Mr. Koch’s foundation has also given generously to the Law and Economics Center, the law school’s flagship program, which emphasizes the economic impact of the law. The school’s dean, Henry N. Butler, used to run the center and has had close ties to the family for decades.
But until the March gift, longtime faculty members said, the conservative influence seemed to stop there. Now, they worry, the university has publicly linked itself to a justice whose views on affirmative action, reproductive rights and same-sex marriage are inappropriate for a university that educates more than 30,000 students from diverse backgrounds.
“To name the school after Scalia is so egregious,” said Craig Willse, a cultural studies professor at George Mason who has helped lead the opposition to the change. “He was racist and homophobic. What does it mean for us to associate ourselves with a figure like that — especially when his views on education run counter to a public university?”
Even at the law school, where the faculty’s ideology and curriculum are widely known, some said the renaming had gone too far.
“I think it’s a really important distinction to make that having conservative faculty and learning about Antonin Scalia and his opinions is an important part of the education here,” said Rebecca Bucchieri, a 2015 graduate of the law school. “But branding the entire school and student body with his views is another thing.”
Ms. Bucchieri, who works for a reproductive rights nonprofit, helped organize a letter from more than 275 law students and alumni opposing the change.
Grant agreements released by the faculty senate show that in addition to the renaming and the creation of scholarships trumpeted by the university, the gift from the Koch Foundation is contingent upon the school hiring 12 new faculty members and creating two new centers that will expand on its Law and Economics focus.
The gift, which will be paid out over several years based on the university carrying out the agreement, also requires that the school “retain focus” on Law and Economics and stipulates that the foundation be notified immediately should Mr. Butler step down.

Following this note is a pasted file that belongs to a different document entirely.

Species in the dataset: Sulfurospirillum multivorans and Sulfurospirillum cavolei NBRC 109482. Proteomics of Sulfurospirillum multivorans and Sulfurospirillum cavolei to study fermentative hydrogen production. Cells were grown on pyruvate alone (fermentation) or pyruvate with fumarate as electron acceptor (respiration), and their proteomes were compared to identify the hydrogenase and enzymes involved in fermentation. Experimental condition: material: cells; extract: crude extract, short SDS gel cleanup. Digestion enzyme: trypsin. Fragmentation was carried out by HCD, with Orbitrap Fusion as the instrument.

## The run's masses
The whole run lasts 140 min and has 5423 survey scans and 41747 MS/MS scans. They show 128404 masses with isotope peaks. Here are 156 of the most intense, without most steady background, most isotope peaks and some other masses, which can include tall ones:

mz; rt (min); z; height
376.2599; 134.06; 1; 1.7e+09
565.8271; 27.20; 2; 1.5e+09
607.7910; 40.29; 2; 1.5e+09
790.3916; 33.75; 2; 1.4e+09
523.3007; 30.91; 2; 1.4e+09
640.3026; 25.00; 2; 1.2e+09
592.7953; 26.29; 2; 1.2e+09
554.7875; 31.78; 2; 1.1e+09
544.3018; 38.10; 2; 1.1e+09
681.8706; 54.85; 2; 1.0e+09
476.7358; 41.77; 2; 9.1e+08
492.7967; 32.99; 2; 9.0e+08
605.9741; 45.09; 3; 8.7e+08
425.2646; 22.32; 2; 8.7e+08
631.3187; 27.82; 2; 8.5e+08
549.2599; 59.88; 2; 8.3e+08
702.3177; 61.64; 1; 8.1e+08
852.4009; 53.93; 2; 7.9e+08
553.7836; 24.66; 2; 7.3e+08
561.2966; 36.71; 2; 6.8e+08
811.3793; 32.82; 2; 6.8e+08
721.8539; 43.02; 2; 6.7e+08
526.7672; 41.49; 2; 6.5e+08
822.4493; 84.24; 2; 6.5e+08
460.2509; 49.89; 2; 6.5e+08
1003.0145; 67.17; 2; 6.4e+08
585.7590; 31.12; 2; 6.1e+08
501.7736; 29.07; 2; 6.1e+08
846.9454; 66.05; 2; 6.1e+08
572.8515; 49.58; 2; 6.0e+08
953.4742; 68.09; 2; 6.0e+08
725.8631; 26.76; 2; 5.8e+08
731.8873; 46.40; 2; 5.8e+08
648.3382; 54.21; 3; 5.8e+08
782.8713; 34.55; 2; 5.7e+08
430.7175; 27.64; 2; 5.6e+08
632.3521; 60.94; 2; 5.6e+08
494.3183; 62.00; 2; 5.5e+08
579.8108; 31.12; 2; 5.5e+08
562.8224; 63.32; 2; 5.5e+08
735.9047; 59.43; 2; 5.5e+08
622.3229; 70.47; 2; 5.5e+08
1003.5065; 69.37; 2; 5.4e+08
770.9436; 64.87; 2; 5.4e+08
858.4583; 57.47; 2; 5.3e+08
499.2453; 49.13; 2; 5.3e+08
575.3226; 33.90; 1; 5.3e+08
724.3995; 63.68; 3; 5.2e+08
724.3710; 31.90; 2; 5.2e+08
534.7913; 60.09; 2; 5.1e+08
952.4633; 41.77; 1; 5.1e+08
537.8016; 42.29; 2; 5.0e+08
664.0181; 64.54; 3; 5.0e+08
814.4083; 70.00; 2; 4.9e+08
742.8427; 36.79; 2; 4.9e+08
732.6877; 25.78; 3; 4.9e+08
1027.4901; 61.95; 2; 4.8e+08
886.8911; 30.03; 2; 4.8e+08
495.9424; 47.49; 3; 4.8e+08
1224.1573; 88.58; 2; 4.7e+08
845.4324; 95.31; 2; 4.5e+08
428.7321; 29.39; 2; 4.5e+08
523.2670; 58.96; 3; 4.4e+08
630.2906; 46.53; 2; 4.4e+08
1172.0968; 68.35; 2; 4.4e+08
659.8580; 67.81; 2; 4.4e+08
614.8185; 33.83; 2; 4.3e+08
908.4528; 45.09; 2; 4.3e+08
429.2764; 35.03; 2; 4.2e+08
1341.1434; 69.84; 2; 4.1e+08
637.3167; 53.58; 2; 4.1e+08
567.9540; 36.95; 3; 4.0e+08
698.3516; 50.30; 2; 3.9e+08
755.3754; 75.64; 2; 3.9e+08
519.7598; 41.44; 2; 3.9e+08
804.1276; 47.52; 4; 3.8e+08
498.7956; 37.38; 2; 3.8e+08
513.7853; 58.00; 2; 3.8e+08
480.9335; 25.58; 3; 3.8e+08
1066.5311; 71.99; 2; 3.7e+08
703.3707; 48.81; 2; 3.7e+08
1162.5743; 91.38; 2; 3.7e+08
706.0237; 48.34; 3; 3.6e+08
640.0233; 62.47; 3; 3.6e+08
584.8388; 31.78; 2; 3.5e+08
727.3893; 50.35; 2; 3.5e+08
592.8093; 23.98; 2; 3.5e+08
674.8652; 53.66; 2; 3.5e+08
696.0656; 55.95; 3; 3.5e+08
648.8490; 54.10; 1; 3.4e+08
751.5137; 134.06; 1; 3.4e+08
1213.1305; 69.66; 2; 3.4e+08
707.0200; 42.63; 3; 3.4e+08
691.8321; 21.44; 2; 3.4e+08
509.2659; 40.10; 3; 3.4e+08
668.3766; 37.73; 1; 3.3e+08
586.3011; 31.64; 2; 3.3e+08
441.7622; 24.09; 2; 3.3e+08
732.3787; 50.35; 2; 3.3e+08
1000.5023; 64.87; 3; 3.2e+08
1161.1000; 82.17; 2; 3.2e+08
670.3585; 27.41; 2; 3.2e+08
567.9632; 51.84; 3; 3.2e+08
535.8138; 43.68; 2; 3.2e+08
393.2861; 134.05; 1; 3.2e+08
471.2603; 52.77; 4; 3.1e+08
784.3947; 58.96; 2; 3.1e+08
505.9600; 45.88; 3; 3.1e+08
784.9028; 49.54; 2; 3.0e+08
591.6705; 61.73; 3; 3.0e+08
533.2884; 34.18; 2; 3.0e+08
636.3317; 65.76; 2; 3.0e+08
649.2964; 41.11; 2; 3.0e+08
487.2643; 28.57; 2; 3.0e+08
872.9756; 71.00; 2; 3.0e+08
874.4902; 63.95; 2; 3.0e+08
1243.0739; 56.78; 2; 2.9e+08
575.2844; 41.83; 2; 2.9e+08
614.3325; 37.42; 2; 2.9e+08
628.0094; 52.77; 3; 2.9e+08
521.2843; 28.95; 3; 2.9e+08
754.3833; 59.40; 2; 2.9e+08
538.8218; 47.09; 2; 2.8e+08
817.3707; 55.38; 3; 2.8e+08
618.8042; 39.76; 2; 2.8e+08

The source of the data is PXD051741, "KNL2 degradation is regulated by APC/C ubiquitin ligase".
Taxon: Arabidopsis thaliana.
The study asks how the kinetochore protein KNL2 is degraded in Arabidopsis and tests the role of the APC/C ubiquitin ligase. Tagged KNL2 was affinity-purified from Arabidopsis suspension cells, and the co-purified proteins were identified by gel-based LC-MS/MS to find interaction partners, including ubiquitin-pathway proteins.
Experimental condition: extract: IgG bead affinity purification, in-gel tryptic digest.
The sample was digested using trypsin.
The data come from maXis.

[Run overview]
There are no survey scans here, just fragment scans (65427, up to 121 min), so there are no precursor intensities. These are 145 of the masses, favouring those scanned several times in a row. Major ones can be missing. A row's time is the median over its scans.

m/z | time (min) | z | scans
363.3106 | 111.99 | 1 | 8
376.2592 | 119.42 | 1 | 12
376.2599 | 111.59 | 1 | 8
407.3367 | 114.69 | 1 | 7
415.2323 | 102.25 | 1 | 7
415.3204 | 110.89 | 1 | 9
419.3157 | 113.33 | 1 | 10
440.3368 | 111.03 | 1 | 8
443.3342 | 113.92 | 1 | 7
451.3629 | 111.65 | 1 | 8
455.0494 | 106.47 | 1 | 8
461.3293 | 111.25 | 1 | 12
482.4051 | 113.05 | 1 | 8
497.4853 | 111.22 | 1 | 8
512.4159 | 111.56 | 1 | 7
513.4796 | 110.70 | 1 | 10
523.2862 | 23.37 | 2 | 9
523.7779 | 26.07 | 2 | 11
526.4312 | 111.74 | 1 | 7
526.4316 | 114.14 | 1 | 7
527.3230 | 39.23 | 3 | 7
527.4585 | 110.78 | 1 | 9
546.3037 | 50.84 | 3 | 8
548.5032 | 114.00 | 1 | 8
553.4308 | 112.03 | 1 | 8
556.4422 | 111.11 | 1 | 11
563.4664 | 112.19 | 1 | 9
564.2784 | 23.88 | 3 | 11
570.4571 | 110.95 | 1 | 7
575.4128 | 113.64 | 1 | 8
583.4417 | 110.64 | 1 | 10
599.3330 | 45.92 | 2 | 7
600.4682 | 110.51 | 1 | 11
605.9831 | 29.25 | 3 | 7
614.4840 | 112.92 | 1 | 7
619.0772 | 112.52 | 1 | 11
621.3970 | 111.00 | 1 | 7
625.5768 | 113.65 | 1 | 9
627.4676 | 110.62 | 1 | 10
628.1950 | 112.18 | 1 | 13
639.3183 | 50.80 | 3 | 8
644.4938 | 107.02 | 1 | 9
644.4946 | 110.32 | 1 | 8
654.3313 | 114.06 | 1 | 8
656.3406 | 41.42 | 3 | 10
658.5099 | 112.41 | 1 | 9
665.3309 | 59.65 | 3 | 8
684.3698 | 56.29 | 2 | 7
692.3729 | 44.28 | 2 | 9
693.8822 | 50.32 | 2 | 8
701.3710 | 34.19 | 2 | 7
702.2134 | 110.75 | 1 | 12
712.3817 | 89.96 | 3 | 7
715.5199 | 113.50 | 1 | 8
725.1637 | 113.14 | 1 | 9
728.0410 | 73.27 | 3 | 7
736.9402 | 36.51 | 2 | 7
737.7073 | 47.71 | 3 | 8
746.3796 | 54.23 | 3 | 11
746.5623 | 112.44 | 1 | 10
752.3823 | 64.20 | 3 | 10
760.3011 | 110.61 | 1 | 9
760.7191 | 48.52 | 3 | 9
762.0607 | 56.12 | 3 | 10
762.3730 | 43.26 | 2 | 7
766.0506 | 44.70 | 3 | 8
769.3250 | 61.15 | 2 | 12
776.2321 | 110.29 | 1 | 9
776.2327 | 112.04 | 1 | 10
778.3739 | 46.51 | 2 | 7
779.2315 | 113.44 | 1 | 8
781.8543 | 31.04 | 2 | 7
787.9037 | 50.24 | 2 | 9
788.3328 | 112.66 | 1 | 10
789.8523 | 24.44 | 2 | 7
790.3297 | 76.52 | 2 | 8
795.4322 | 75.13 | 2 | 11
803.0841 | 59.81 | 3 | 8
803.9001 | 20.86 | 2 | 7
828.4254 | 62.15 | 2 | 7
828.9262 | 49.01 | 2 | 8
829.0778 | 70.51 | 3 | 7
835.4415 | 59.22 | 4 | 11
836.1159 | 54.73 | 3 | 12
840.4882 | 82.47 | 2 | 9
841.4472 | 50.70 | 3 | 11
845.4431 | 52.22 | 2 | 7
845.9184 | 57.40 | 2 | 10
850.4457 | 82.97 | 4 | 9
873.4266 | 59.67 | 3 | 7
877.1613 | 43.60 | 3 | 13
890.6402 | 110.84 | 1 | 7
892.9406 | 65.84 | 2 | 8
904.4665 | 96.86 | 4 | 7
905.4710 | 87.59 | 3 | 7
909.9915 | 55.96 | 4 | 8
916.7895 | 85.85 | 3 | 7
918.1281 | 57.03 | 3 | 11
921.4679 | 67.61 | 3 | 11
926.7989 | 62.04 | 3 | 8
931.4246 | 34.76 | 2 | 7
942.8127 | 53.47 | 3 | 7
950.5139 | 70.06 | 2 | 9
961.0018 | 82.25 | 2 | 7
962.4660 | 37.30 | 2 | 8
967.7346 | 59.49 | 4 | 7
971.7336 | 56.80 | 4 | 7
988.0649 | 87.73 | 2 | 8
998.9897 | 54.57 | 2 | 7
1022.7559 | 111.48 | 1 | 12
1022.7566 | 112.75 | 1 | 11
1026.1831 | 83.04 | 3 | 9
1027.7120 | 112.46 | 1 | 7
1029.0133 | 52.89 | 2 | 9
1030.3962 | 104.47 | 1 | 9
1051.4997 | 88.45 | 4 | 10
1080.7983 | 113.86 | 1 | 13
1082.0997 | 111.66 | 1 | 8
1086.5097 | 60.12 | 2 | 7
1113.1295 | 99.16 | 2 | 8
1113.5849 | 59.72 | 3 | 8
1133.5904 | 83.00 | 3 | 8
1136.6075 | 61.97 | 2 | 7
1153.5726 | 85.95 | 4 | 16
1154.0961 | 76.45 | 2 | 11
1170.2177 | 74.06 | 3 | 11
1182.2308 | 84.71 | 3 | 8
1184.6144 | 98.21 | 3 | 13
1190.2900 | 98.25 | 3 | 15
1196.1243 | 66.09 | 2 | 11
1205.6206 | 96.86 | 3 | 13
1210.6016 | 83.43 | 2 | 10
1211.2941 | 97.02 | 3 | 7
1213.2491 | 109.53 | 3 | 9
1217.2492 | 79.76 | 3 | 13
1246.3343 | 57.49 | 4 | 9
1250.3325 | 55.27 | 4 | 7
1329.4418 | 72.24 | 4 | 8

Those provisions have led to concerns from some faculty members that big donors like Mr. Koch are slowly encroaching on the university’s academic independence.
In their view, they have good reason to be wary. The Charles Koch Foundation usually insists on some say in how its money is used, going as far as asking for the right to have a committee it appointed sign off on hires to a new economics program it funded in 2011 at Florida State University.
David L. Kuebrich, an English professor who is preparing a faculty senate task force report on private donor influence on campus, said there is no need for that kind of explicit direction at George Mason.
“Both the funders and the faculty and staff at these centers share the same libertarian outlook and goals, so they work together well,” said Mr. Kuebrich, who stressed he was not speaking for the task force. “Detailed agreements are likely unnecessary.
The foundation maintains that its gifts do not encroach on academic independence. John Hardin, the foundation’s director of university relations, said that it makes grants based on specific proposals from schools like George Mason. As long as the school is carrying out the agreed-upon vision, the foundation largely stands back, he said.
“We want to ensure that the school retains all authority in determining who the faculty are going to be, what questions they are pursuing, what conclusions they arrive at,” Mr. Hardin said.
With the university’s leadership unlikely to reverse course and Virginia’s governor, Terry McAuliffe, unwilling to intervene, according to a spokesman, opponents of the change have rested their hopes on the State Council of Higher Education for Virginia, a board appointed by the governor that must approve the renaming.
The staff of the board, which has not blocked a name change of this sort in recent memory, is reviewing George Mason’s proposal.